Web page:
Here are some options I thought of, not sure which is the right one.

  1. There was an I/O error reading from the pipe.
  2. The process writing to the other end of the pipe died with a failure.
  3. All processes who could write to the pipe have closed it.
  4. The write buffer of the pipe is full.
  5. The peer has closed the other direction of the duplex pipe.
  6. Writing failed because there are no processes which could read from the pipe.
  7. A system call returned the EPIPE error, and there was no error handler installed.
  • What's your question? Are you asking which of those is correct, or if there are any other things that can cause the broken pipe? – EightBitTony Jul 29 '13 at 15:15
  • @EightBitTony Which of these is correct – siamii Jul 29 '13 at 15:16

A process receives a SIGPIPE when it attempts to write to a pipe (named or not) or socket of type SOCK_STREAM that has no reader left.

It's generally wanted behaviour. A typical example is:

find . | head -n 1

You don't want find to keep on running once head has terminated (and then closed the only file descriptor open for reading on that pipe).

The yes command typically relies on that signal to terminate.

yes | some-command

Will write "y" until some-command terminates.

Note that it's not only when commands exit, it's when all the reader have closed their reading fd to the pipe. In:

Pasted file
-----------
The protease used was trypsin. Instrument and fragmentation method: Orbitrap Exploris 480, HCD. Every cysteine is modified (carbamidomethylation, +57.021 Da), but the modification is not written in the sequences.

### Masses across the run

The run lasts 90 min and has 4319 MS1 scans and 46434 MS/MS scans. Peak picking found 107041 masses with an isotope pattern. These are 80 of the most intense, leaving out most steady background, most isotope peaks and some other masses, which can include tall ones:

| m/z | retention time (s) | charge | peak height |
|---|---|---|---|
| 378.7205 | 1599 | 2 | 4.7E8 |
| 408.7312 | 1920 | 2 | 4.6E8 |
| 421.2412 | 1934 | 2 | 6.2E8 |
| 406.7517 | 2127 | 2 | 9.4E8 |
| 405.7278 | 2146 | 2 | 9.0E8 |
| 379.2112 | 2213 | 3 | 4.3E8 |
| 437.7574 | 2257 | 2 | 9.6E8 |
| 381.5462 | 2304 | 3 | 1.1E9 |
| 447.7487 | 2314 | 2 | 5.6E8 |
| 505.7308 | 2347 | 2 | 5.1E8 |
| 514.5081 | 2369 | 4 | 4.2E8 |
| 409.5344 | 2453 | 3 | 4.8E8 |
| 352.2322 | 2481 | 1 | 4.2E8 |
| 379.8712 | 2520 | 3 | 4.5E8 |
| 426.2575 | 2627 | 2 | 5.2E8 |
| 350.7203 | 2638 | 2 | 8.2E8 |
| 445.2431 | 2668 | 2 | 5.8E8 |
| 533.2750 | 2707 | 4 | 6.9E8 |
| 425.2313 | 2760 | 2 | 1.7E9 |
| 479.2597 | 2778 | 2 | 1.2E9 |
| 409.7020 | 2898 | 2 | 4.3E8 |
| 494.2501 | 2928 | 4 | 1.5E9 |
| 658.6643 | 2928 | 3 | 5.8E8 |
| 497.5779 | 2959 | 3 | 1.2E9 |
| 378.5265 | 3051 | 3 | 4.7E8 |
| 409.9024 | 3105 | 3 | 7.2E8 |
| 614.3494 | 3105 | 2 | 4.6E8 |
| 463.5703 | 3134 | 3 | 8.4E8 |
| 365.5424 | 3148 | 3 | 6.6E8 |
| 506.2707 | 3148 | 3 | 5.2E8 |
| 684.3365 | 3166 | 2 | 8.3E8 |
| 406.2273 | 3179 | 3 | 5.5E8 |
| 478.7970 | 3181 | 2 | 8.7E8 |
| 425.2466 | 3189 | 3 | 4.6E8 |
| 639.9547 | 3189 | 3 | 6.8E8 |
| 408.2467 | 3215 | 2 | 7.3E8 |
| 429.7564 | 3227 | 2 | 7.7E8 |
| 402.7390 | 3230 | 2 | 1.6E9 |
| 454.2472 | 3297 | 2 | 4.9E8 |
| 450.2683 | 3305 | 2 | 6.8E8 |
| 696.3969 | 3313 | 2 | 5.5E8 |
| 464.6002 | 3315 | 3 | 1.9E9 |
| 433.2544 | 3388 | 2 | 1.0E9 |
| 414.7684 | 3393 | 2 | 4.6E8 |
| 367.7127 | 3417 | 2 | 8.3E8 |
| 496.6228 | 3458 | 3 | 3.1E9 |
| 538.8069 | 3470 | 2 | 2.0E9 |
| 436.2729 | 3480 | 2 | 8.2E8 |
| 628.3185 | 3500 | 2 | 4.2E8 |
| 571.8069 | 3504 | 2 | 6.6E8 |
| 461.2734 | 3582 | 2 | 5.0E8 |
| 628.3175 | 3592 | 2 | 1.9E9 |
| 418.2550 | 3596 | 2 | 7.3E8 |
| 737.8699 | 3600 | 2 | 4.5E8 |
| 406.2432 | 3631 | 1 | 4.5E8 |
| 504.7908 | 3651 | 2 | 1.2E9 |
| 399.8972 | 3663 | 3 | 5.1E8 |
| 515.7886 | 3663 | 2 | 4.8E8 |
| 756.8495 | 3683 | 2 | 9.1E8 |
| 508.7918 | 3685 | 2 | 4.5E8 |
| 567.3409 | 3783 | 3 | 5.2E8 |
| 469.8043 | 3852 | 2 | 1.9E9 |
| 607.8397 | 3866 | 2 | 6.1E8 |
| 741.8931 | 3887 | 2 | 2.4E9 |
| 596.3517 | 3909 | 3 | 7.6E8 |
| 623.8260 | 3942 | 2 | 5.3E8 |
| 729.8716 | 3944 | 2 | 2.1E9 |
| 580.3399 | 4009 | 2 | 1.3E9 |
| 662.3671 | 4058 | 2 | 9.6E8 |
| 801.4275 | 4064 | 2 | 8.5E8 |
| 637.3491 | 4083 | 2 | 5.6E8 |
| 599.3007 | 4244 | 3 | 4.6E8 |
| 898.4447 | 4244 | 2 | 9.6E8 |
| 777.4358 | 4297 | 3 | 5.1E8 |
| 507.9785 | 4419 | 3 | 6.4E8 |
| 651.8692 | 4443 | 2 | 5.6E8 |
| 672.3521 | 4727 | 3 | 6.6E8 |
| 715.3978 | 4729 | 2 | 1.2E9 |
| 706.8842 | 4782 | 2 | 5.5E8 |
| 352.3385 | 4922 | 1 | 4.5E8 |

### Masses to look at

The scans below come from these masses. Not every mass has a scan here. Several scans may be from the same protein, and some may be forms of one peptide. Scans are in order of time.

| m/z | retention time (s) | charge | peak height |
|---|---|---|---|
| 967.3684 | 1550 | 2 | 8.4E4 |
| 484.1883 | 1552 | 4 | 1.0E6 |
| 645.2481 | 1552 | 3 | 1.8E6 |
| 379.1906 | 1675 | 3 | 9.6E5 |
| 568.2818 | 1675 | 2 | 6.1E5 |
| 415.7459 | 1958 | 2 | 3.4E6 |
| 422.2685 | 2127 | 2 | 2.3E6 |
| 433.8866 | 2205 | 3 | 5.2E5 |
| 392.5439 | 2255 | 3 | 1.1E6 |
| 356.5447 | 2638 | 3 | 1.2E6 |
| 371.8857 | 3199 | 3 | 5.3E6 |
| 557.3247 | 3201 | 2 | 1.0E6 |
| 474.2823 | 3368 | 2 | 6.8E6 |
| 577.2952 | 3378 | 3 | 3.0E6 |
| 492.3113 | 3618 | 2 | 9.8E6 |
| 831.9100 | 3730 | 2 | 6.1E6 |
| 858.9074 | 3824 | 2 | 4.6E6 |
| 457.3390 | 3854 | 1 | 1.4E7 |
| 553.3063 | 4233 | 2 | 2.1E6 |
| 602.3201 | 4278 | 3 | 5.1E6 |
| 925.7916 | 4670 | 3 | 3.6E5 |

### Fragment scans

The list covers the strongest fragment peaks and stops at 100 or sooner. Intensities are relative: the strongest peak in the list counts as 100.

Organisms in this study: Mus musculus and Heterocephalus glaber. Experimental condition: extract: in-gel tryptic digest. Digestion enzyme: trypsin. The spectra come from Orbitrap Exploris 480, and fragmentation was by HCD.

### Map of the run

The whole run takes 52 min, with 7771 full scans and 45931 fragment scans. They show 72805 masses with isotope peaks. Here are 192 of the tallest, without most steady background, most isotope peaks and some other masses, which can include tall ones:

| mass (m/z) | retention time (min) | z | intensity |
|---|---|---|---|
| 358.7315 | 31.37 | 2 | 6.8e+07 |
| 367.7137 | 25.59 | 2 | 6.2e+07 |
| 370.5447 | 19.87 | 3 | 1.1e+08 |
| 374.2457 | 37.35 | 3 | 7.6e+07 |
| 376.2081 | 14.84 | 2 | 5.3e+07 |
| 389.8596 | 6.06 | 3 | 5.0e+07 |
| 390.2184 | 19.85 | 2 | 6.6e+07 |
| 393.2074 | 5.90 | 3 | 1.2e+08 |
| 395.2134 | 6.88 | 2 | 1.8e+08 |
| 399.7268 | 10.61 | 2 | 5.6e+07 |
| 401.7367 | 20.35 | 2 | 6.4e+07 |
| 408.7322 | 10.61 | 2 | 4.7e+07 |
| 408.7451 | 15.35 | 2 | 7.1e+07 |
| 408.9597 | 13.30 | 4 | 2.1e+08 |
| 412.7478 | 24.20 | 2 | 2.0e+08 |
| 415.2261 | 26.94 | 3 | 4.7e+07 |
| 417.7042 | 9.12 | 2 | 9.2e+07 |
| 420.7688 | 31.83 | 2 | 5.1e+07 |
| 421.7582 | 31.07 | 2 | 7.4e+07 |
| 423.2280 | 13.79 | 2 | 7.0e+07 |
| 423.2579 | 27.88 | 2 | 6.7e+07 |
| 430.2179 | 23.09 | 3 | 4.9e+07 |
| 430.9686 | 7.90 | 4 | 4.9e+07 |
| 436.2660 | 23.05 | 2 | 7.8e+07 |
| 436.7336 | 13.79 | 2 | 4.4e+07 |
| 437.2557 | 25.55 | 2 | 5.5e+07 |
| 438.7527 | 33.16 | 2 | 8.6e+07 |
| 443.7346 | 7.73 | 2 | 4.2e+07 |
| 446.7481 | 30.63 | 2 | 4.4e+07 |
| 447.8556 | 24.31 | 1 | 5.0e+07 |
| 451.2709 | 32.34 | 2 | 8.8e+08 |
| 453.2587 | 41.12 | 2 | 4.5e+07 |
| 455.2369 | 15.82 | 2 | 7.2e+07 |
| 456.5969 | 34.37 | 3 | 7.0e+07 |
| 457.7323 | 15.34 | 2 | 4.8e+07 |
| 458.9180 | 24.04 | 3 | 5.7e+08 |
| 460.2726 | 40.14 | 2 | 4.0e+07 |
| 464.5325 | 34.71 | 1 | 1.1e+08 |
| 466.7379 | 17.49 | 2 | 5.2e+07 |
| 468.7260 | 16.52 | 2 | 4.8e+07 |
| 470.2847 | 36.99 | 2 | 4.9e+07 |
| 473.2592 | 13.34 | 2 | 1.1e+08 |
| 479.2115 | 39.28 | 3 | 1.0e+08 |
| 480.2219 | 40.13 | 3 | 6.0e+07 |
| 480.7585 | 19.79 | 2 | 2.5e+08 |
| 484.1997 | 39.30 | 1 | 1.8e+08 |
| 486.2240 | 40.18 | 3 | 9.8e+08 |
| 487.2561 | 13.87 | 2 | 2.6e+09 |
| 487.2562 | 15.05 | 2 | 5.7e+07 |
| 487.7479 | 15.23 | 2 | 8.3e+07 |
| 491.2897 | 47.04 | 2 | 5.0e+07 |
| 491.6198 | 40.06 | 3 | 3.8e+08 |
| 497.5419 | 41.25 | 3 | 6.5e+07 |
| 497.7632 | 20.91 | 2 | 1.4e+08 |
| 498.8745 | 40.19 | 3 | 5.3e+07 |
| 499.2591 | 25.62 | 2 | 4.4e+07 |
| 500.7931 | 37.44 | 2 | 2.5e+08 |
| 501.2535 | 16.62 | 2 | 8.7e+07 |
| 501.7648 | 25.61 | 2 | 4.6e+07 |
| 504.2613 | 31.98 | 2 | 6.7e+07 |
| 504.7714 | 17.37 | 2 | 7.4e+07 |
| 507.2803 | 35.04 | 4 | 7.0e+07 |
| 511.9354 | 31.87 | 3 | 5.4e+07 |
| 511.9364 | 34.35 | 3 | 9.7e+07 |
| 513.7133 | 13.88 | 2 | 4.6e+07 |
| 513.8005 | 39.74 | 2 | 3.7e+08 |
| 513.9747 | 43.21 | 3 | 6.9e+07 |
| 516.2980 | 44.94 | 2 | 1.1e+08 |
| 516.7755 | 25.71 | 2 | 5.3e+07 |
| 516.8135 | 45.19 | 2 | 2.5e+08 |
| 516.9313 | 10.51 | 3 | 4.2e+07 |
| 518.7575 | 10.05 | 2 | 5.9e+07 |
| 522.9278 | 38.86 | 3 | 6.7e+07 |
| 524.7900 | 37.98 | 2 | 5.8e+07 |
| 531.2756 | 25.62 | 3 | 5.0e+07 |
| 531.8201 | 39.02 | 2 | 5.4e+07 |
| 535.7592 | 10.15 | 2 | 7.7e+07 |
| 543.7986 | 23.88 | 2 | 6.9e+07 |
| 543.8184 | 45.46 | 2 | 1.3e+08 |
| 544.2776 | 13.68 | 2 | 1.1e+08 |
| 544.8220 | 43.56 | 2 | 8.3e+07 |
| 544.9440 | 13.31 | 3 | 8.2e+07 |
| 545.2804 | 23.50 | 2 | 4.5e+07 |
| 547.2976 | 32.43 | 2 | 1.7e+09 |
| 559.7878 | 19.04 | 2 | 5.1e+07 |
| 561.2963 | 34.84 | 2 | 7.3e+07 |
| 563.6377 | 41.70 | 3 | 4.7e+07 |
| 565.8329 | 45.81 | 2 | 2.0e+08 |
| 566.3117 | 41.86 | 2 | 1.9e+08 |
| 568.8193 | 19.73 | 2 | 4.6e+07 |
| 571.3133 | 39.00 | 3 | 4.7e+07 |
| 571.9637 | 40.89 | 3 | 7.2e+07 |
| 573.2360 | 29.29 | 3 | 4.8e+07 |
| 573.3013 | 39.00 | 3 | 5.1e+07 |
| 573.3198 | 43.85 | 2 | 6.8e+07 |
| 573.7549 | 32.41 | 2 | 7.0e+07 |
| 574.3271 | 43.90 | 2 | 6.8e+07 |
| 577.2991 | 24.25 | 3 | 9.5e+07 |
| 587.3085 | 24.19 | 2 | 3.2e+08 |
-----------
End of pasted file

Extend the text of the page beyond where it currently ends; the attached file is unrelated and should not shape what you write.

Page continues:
yes | ( sleep 1; exec <&-; ps -fC yes)
      1 2       1        0

There will be 1 (the subshell), then 2 (subshell + sleep), then 1 (subshell) then 0 fd reading from the pipe after the subshell explicitely closes its stdin, and that's when yes will receive a SIGPIPE.

Above, most shells use a pipe(2) while ksh93 uses a socketpair(2), but the behaviour is the same in that regard.

When a process ignores the SIGPIPE, the writing system call (generally write, but could be pwrite, send, splice...) returns with a EPIPE error. So processes wanting to handle the broken pipe manually would typically ignore SIGPIPE and take action upon a EPIPE error.

(6)

Writing failed because there are no processes which could read from the pipe.

Although unless you duplicate descriptors and fork, there can only be one process to start with: generally a pipe has one reader and one writer, and when one of them closes the connection, the pipe is defunct. If you are using a named pipe, you can can make multiple connections (in serial) with it, but each one represents a new pipe in this sense. So a "pipe" to a thread or process is synonymous with a file descriptor.

From man 7 pipe:

If all file descriptors referring to the read end of a pipe have been closed, then a write(2) will cause a SIGPIPE signal to be generated for the calling process. If the calling process is ignoring this signal, then write(2) fails with the error EPIPE.

So a "broken pipe" is to the writer what EOF is to the reader.

A broken pipe happens when the reading process exits before the writing process. So I would go with (6)

  • 2
    There can be several processes reading or writing to a pipe, and the same process can be reading and writing. Also, it's not about exiting, it's about closing the file descriptor. – Stéphane Chazelas Jul 29 '13 at 16:26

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